So instead of cheerfully raking leaves on one of the last glorious days of summer, we were forced to watch this reeking bonfire of the inanities.
Before you could clean the tines of your garden rake, the Bears trailed the Cardinals 7-0.
That is, unless you clean your rake every 13 seconds. Because that’s how long it took Cardinals rookie David Johnson to cover
108 yards and score with the opening kickoff.
The Bears should have surrendered right there and avoided more humiliation, just packed their clichés in the trunks of their Escalades and Lexuses and headed home.
Go sit on a swing and ponder how dreadful this season is going to be. The final score of this stinker was 48-23, and the 0-2 Bears have allowed 79 points in two games.
Plus, starting quarterback Jay Cutler — whose expertise appears to be throwing interceptions, then trying to chase down the interceptor and hurting himself — is out with a hamstring injury.
Cutler’s terrible pass that was returned 26 yards for a touchdown by Cardinals safety Tony Jefferson in the second quarter was the dot in the ‘‘i’’ of the Bears’ new motto: inept. Cutler ran after him, dived and self-detonated.
Within 30 seconds, the Cardinals turned a game that had been tied 14-14 into a 28-14 lead on a touchdown pass from Carson Palmer to Larry Fitzgerald and Jefferson’s interception return.
As Cutler walked off the field with his bad hammy, you weren’t sure whether to be thankful or depressed. The primary thought was: If Jimmy Clausen is the answer, God help us. Then again, if Cutler is the answer, what is the question?
Two quick notes:
First, how did Palmer complete 17 of 24 passes for four touchdowns with one interception (returned two yards by Jared Allen) to Cutler’s one touchdown pass with one interception (returned for six points) but have a lower passer rating (115.5 to 116.2)?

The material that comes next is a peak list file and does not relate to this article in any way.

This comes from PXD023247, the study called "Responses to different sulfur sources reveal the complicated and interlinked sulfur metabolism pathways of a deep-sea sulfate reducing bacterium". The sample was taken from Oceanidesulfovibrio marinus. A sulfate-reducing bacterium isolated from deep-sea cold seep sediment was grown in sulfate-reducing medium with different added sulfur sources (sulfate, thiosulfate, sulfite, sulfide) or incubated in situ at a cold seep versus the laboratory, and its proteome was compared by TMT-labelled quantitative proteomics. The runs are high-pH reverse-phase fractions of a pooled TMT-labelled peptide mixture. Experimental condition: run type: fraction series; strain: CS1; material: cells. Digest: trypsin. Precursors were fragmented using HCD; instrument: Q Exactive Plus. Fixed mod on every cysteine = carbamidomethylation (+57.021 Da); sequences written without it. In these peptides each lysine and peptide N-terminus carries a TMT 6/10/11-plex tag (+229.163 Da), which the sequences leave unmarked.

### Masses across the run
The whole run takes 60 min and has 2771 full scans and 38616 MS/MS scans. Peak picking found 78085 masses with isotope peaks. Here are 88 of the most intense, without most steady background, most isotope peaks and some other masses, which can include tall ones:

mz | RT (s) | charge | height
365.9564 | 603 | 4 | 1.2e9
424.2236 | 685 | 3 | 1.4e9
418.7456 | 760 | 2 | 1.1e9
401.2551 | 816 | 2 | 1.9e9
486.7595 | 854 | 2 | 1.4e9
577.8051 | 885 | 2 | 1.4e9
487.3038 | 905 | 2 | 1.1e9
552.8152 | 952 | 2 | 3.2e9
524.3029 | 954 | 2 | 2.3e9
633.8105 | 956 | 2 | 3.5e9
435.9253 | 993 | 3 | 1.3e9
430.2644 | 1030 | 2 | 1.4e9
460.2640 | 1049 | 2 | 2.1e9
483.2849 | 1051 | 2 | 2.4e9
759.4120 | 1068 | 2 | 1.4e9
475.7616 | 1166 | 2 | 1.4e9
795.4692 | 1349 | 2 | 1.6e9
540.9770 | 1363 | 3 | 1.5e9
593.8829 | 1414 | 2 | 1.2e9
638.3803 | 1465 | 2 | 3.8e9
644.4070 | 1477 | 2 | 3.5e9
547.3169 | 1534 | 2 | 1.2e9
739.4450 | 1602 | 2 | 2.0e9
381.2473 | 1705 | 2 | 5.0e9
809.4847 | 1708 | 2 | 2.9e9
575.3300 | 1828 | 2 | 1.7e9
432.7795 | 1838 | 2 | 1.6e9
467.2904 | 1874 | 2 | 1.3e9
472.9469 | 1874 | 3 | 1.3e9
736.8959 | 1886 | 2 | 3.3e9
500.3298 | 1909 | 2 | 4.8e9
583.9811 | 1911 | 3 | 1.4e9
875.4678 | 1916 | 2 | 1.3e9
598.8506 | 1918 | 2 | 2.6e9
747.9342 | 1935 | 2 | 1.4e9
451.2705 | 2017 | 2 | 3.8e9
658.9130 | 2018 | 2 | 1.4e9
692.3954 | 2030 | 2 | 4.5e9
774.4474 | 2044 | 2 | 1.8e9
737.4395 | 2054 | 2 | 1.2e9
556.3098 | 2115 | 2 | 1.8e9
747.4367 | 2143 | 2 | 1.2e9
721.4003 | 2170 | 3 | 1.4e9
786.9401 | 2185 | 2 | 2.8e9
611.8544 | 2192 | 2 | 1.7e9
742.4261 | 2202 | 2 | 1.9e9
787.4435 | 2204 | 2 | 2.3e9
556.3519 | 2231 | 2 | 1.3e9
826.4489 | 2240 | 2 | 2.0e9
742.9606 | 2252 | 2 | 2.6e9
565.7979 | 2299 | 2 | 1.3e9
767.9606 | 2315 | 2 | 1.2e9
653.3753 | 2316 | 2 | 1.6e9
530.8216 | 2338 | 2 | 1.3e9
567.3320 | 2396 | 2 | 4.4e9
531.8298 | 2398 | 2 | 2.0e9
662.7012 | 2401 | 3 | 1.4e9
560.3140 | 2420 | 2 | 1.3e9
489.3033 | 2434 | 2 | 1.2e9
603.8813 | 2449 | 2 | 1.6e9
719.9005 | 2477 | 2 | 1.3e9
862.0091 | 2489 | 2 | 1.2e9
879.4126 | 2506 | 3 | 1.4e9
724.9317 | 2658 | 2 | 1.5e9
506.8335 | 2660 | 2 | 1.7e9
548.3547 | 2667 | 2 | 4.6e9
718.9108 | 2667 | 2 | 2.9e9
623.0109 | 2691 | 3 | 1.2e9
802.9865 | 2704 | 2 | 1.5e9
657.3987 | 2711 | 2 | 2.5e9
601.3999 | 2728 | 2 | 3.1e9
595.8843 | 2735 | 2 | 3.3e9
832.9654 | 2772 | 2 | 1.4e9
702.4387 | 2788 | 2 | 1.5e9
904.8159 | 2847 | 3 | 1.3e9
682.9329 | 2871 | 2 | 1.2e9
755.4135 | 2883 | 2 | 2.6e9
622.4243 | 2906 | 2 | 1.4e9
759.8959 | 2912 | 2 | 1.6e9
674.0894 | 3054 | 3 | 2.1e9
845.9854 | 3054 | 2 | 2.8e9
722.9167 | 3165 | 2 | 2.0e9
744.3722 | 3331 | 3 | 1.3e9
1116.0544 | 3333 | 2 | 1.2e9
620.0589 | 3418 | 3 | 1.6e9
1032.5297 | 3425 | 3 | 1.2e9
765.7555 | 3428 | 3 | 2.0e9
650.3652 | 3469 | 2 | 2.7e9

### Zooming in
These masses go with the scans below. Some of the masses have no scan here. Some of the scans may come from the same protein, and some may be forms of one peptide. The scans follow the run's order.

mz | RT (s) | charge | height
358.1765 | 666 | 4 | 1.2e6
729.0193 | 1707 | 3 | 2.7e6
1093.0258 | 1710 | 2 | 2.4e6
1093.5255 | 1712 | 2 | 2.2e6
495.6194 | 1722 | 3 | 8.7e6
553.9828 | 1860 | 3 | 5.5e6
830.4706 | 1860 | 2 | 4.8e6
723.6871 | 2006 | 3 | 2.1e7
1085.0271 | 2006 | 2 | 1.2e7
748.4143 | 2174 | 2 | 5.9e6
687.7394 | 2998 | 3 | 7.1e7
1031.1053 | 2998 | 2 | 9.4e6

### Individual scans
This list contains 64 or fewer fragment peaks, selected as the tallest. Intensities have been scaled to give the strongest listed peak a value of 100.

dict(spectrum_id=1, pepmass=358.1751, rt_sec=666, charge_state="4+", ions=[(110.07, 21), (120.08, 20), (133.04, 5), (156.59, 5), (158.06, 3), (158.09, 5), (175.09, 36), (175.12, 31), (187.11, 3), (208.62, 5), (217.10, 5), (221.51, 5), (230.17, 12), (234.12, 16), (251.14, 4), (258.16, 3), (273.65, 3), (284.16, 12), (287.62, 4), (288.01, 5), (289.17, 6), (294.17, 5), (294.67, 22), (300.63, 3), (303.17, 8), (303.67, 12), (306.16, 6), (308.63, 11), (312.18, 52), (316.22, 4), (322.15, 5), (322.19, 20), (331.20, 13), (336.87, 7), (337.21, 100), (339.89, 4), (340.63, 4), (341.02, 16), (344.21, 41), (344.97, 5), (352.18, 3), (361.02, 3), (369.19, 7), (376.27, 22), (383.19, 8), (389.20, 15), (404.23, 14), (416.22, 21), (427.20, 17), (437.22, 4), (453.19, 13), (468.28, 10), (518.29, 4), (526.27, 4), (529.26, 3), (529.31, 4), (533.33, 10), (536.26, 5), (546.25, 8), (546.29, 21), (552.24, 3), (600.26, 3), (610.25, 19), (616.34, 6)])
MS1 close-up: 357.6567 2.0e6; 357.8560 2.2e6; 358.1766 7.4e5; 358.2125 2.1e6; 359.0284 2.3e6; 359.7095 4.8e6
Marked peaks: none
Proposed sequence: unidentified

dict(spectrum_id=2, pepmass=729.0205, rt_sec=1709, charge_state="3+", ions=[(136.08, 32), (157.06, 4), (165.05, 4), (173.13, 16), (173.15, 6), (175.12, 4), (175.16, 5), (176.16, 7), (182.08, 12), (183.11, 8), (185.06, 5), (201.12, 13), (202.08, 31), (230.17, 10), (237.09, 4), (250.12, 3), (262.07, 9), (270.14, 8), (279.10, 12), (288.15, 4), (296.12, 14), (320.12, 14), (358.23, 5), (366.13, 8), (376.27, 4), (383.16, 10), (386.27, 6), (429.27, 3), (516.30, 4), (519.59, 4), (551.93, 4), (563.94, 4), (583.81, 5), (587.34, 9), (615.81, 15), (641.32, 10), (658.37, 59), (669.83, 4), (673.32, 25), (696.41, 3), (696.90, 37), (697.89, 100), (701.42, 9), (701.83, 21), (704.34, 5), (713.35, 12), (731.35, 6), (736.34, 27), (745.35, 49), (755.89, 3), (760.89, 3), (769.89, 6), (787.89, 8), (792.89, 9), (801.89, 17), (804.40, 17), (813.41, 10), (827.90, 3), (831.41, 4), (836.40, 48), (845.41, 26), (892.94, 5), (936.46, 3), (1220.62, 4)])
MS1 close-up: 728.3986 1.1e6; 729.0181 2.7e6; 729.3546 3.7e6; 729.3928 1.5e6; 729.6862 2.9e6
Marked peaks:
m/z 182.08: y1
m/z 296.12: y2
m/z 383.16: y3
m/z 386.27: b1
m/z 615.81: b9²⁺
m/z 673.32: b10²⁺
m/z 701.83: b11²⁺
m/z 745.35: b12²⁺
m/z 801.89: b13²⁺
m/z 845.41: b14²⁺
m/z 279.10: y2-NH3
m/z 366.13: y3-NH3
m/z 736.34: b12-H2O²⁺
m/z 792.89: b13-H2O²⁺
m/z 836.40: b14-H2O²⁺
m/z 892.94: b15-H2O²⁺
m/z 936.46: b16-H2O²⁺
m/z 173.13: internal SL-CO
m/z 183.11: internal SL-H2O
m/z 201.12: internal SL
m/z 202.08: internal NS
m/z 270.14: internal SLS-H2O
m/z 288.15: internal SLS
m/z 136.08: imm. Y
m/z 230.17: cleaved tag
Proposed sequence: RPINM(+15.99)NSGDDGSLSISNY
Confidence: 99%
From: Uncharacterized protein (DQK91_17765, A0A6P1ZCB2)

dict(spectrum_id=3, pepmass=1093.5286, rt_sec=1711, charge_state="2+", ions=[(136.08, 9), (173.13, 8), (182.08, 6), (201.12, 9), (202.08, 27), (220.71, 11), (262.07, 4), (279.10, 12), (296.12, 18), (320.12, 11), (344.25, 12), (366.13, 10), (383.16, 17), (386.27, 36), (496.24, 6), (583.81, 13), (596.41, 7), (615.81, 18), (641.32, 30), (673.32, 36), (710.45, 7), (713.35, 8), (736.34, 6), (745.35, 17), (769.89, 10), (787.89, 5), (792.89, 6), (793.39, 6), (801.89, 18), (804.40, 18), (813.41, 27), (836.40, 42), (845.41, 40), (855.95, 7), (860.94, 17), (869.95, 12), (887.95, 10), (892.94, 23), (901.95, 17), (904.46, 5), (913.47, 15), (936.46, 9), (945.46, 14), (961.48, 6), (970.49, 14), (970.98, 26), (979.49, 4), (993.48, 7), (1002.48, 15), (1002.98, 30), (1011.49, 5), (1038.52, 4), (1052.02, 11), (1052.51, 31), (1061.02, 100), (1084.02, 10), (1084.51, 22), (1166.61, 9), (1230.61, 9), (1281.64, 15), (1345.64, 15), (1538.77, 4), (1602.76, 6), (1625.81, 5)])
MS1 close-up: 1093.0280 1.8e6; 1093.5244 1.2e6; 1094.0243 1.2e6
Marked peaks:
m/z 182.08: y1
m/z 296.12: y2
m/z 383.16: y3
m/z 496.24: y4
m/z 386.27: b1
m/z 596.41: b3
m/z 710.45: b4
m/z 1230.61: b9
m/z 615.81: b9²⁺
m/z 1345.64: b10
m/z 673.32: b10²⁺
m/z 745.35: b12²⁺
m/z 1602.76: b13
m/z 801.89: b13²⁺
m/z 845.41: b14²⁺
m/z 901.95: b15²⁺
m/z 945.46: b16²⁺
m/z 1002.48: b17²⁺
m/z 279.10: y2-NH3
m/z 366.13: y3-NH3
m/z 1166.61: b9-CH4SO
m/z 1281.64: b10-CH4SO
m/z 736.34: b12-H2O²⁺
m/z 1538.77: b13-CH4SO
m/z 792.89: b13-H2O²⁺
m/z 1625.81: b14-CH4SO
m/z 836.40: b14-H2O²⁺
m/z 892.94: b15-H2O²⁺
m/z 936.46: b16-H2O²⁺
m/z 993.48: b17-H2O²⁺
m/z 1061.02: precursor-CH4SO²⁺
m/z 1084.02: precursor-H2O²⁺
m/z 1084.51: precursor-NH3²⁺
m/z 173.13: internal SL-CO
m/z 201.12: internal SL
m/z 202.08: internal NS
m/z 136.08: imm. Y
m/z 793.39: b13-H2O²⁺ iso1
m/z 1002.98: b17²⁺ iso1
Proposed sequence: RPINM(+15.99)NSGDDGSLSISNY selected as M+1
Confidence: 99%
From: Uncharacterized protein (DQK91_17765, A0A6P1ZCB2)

Second, covering 108 vertical yards in 13 seconds, as Johnson did, is amazing. That’s the equivalent of 98.8 meters, not including the weaving among the tacklers and blockers and curving up the sideline. Then there’s the fact it was accomplished on grass, in about 15 pounds of gear, with a football in one arm.
At any rate, the Bears look as bad as they did last season, when everybody was so sick of coach Marc Trestman. The 2014 defense gave up back-to-back 50-point games at midseason, and folks just about died with anguish.
Yet the 2015 defense is allowing an average of almost 40 points, and they’re led by all these genius coaches. Interesting.
Anybody hanker for the halcyon days of Lovie Smith and his 10-6 record in 2012, the one that got him fired for being, uh, lousy?
When the Bears start a season 0-2, they usually finish somewhere around 5-11. But when they start 0-3, they can cough out hairballs such as their 4-12 seasons in 1997 and 1998.
No, they’re not doomed just because of this terrible start. Don’t forget they’ve played two of the best teams in the league so far, neither of which would be a shock to make it to the Super Bowl.
But the Bears travel to Seattle next Sunday, and the Seahawks almost won a second consecutive Super Bowl in February.
So when the schedule gets easy, let us all know, please. Maybe Week 4, when the Raiders come to Soldier Field? Maybe. Or those late-season games against the Rams and Buccaneers? Maybe.
Receiver Alshon Jeffery should be back sometime, and that should help a little. But Cutler out and Clausen in? That’s a serious downgrade.
‘‘I have no idea,’’ Clausen, who was 14-for-23 for 121 yards and an interception, said when asked what his role would be. ‘‘I know nothing.’’
We observers might know less.
Old man Fitzgerald gets three receiving touchdowns in a regular-season game for the first time in his 12-year career? How did that happen, Bears?
Cornerback Tim Jennings was released so Alan Ball and Terrance Mitchell could get lit up?
The offense converts but two of 12 third downs?
The team cranks out a hideous 170 yards in penalties?
‘‘We get paid to win,’’ coach John Fox said.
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